Liked by 1 person

  6. Trolling is never appropriate, yet a critique of a critique is entirely legitimate. When criticizing on the basis of grammar or formatting, it is incumbent upon the critic to give some sense of whether the book is above or below par with its peers.

    If a book is free or cost $1, one should not expect professional editing. But let’s put it this way, I was once offered a “free” package by my cable company, I declined the offer by telling them, “that’s not worth free.”

    Liked by 1 person

    1. Yes, you wouldn’t expect the critique to be entirely about the grammar and the formatting. It should obviously be mainly about the writing itself. In the one I saw, the original critique did cover both, saying how it liked the story, but the presentation made it next to unreadable.

      Again, I agree about the price. That certainly influences the expectation.


  7. I’m certainly not a writing purist, and not a fan of fanatical grammar cops, who are often an especially annoying division of the Gotcha! Crowd, gleefully pouncing on the slightest slip-up. But most of the rules have a purpose! The comma in “Let’s eat, Grandma” is really important, unless you’re a cannibal. When someone’s writing is sloppy and unclear, it feels like they’re (spelled “their” in a lot of emails) imposing on our patience and good nature. Basically, they’re requiring me to waste a bit of my time, as I try to puzzle out what they’re trying to say. (I hope I made myself clear! 🙂 )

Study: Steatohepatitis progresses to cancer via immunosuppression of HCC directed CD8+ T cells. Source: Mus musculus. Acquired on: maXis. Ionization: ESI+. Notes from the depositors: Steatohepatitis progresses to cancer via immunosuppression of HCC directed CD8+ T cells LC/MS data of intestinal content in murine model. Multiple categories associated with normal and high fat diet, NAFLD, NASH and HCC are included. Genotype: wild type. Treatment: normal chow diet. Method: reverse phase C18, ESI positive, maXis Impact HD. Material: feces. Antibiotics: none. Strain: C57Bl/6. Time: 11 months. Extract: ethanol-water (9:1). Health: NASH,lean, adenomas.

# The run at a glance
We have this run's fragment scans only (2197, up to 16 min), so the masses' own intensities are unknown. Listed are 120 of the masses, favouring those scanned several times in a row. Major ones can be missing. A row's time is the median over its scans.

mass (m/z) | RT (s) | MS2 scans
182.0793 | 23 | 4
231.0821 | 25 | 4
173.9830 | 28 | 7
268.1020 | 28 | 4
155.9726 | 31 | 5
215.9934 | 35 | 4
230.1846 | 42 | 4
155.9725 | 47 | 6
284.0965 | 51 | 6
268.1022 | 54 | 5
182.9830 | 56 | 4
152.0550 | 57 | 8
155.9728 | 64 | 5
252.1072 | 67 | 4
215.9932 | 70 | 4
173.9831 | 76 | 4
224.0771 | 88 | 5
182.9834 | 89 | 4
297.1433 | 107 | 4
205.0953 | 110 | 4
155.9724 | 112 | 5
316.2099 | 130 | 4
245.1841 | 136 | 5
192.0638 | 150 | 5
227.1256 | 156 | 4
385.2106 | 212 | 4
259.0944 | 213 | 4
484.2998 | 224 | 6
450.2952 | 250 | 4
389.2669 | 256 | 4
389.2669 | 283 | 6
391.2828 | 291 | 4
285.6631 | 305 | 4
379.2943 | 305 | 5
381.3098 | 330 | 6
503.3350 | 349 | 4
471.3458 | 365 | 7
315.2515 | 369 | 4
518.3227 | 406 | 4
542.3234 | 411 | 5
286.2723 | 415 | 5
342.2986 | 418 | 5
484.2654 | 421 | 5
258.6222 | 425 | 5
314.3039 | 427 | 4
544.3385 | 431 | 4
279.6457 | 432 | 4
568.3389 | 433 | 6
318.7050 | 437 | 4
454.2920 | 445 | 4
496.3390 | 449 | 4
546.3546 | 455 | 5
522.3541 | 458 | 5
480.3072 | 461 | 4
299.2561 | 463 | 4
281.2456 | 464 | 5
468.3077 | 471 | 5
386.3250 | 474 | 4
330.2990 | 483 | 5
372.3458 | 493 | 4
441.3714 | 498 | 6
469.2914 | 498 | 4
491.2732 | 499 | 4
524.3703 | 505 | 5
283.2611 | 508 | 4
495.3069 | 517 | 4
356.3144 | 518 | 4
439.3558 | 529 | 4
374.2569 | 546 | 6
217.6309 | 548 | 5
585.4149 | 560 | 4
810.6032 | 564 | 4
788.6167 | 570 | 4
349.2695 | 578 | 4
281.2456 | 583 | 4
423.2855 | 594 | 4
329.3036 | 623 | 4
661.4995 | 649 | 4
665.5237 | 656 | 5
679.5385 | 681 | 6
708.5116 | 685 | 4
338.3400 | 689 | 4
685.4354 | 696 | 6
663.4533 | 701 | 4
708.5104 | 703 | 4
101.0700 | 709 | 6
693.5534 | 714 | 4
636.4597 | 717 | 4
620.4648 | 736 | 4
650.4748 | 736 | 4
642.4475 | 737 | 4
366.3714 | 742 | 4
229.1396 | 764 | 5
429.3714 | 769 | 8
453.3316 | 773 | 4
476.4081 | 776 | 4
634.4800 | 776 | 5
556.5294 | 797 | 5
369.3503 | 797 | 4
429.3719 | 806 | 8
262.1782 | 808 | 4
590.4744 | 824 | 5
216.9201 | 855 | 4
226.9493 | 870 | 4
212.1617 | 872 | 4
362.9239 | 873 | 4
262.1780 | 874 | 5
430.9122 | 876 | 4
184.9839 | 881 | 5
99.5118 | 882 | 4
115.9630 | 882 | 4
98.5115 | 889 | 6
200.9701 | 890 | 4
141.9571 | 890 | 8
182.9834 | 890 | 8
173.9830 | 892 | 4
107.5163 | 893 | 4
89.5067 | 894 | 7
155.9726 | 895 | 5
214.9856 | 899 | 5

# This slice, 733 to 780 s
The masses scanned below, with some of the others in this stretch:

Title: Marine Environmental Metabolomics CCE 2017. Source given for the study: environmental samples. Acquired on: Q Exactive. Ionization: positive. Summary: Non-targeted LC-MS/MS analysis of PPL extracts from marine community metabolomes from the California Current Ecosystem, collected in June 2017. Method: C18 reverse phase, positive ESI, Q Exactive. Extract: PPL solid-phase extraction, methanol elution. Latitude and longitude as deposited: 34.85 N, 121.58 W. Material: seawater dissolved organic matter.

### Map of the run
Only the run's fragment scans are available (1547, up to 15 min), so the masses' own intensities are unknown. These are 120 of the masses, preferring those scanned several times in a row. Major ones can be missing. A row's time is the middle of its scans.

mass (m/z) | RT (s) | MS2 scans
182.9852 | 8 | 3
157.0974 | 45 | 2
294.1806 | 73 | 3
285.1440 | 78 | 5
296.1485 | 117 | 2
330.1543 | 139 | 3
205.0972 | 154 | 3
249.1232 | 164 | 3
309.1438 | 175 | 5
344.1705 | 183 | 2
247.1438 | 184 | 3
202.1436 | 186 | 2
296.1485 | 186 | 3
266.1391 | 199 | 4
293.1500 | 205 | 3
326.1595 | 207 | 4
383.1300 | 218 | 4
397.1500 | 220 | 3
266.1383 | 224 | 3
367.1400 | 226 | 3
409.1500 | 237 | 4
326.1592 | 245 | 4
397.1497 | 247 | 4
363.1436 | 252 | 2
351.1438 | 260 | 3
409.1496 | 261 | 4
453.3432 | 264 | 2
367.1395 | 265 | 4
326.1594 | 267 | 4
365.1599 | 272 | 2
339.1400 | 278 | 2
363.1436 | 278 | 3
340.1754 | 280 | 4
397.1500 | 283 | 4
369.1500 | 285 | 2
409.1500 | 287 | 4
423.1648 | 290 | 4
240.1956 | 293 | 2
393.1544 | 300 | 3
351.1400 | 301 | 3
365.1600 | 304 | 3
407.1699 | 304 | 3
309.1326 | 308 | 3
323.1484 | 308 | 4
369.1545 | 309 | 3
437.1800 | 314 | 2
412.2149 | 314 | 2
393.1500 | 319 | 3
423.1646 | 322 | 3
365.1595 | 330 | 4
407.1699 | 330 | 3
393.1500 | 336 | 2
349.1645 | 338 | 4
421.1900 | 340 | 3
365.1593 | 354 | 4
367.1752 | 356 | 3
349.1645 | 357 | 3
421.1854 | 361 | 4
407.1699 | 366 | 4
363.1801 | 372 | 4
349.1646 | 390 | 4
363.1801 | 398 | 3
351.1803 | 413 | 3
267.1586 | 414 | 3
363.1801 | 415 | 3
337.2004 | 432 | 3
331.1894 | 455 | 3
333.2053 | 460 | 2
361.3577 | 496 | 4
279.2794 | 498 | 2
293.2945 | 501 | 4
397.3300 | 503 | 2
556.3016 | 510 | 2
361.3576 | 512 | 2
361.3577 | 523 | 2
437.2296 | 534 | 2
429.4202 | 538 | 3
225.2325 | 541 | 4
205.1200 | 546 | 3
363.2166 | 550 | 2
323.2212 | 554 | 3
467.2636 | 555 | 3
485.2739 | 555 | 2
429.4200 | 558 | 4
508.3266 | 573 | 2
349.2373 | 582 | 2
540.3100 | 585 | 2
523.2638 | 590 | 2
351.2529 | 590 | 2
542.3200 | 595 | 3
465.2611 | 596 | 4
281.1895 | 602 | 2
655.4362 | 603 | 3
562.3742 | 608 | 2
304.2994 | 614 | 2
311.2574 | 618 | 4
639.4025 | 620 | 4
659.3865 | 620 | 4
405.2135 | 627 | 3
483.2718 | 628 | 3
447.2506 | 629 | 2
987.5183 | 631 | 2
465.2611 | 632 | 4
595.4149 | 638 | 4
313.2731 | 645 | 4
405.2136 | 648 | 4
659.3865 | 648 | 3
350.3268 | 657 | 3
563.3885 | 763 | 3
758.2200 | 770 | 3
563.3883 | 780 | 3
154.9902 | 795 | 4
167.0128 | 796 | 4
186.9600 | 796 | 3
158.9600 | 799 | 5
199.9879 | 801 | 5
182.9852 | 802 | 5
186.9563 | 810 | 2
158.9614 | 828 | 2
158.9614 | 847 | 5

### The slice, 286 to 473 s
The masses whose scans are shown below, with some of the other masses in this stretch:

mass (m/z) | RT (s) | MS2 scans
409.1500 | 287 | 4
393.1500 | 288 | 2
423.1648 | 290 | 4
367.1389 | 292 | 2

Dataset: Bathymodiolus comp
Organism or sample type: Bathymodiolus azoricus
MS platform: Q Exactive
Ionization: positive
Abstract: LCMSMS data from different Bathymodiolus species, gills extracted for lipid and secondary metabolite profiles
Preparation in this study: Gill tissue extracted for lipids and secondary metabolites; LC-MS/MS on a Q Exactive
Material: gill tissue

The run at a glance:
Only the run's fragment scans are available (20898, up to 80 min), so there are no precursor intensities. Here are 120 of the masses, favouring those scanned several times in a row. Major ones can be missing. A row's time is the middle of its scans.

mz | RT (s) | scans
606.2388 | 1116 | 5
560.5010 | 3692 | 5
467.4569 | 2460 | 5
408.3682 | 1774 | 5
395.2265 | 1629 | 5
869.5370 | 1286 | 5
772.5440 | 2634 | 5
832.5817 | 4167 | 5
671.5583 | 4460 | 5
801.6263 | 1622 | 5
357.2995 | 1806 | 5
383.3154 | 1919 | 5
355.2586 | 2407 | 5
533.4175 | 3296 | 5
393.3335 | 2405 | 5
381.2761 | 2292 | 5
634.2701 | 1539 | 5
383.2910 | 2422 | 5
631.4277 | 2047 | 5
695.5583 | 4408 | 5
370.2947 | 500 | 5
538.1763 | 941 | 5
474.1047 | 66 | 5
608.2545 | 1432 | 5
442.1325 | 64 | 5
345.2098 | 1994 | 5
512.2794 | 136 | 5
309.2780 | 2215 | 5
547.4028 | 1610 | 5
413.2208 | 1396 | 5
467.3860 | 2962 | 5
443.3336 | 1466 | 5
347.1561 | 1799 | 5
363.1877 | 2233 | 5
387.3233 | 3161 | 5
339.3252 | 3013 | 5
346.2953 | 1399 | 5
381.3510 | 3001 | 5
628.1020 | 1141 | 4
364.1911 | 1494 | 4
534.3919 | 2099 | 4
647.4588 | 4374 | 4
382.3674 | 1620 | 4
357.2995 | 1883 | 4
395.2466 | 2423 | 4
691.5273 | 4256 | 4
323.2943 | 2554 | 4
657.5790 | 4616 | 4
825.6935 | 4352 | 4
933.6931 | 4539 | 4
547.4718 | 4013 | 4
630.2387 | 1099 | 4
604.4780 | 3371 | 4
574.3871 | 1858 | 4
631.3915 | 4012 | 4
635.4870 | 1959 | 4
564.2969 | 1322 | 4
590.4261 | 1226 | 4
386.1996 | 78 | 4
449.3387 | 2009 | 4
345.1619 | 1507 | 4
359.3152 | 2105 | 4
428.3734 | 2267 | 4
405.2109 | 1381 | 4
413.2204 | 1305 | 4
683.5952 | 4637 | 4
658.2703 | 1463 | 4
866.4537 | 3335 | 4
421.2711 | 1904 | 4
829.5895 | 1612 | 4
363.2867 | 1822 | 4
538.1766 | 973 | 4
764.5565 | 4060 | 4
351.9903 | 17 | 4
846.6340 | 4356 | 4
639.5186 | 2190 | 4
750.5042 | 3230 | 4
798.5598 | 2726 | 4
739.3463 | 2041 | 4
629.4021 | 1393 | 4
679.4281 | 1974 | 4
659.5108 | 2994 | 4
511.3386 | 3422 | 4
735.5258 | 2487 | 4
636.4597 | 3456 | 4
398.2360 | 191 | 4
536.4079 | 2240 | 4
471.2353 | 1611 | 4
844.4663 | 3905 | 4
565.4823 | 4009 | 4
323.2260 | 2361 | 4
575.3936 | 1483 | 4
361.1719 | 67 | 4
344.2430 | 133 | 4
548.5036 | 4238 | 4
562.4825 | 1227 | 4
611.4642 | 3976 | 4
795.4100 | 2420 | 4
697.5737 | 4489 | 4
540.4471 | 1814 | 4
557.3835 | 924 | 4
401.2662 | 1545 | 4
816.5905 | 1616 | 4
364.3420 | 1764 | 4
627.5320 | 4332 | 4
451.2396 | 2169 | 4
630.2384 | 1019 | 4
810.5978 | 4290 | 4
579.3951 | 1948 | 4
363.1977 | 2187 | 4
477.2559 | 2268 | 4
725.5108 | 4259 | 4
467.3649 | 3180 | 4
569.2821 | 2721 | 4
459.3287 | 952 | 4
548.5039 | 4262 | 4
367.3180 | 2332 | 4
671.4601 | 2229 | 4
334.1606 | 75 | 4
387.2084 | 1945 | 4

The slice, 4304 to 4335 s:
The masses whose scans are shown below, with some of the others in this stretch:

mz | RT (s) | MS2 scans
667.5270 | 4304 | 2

Liked by 1 person

    1. Yes, perfectly clear, Robert. It’s true – sloppy editing and bad grammar / bad formatting just make reading more demanding. And when it becomes more demanding than the reader feels it is worth, that’s another reader lost.

      And – absolutely! Those rules are there for a reason!


  8. I’m currently reading an outstanding nonfiction book on a subject of great interest to me. The author is clearly an expert in both her field and in writing. But it is riddled with errors–mostly misspellings of proper names and things like referring back to a certain chapter or page number but only leaving __ (a space indicating this was to be filled in later, but was overlooked). I’m finding that this carelessness has influenced my opinion of the book’s/author’s credibility. It feels like the publisher/author sacrificed the final round of proofreading to rush it out. And now that I’ve noticed so many errors while not looking for them, I find that I’ve started looking for them. This isn’t how I want to read a book, and I’m sure it’s not what the author was hoping for.

    Liked by 1 person

    1. No, and it sounds like a good example of what the finished product should not be!

      Really, there is no excuse for the spaces left unfilled. It suggests the proofreading was completely skipped. And it’s interesting how you seem to be saying that you began with very high opinions of the author and that they were gradually eroded as you read their book. That’s exactly what we want to avoid.

      Liked by 1 person

  9. Personally, bad grammar, spelling errors and even factual errors can ruin a book and make me stop reading it. When I’m reading a good book, I want to be lost in the story, and the errors jolt me out of it. I’ll tolerate a few, but that’s it.
    So I don’t think your friend was out of line at all, and I’m sorry that someone felt the need to attack. Sadly, we do live in an age where trying to intimidate those who disagree with us is sort of the norm.

    Liked by 2 people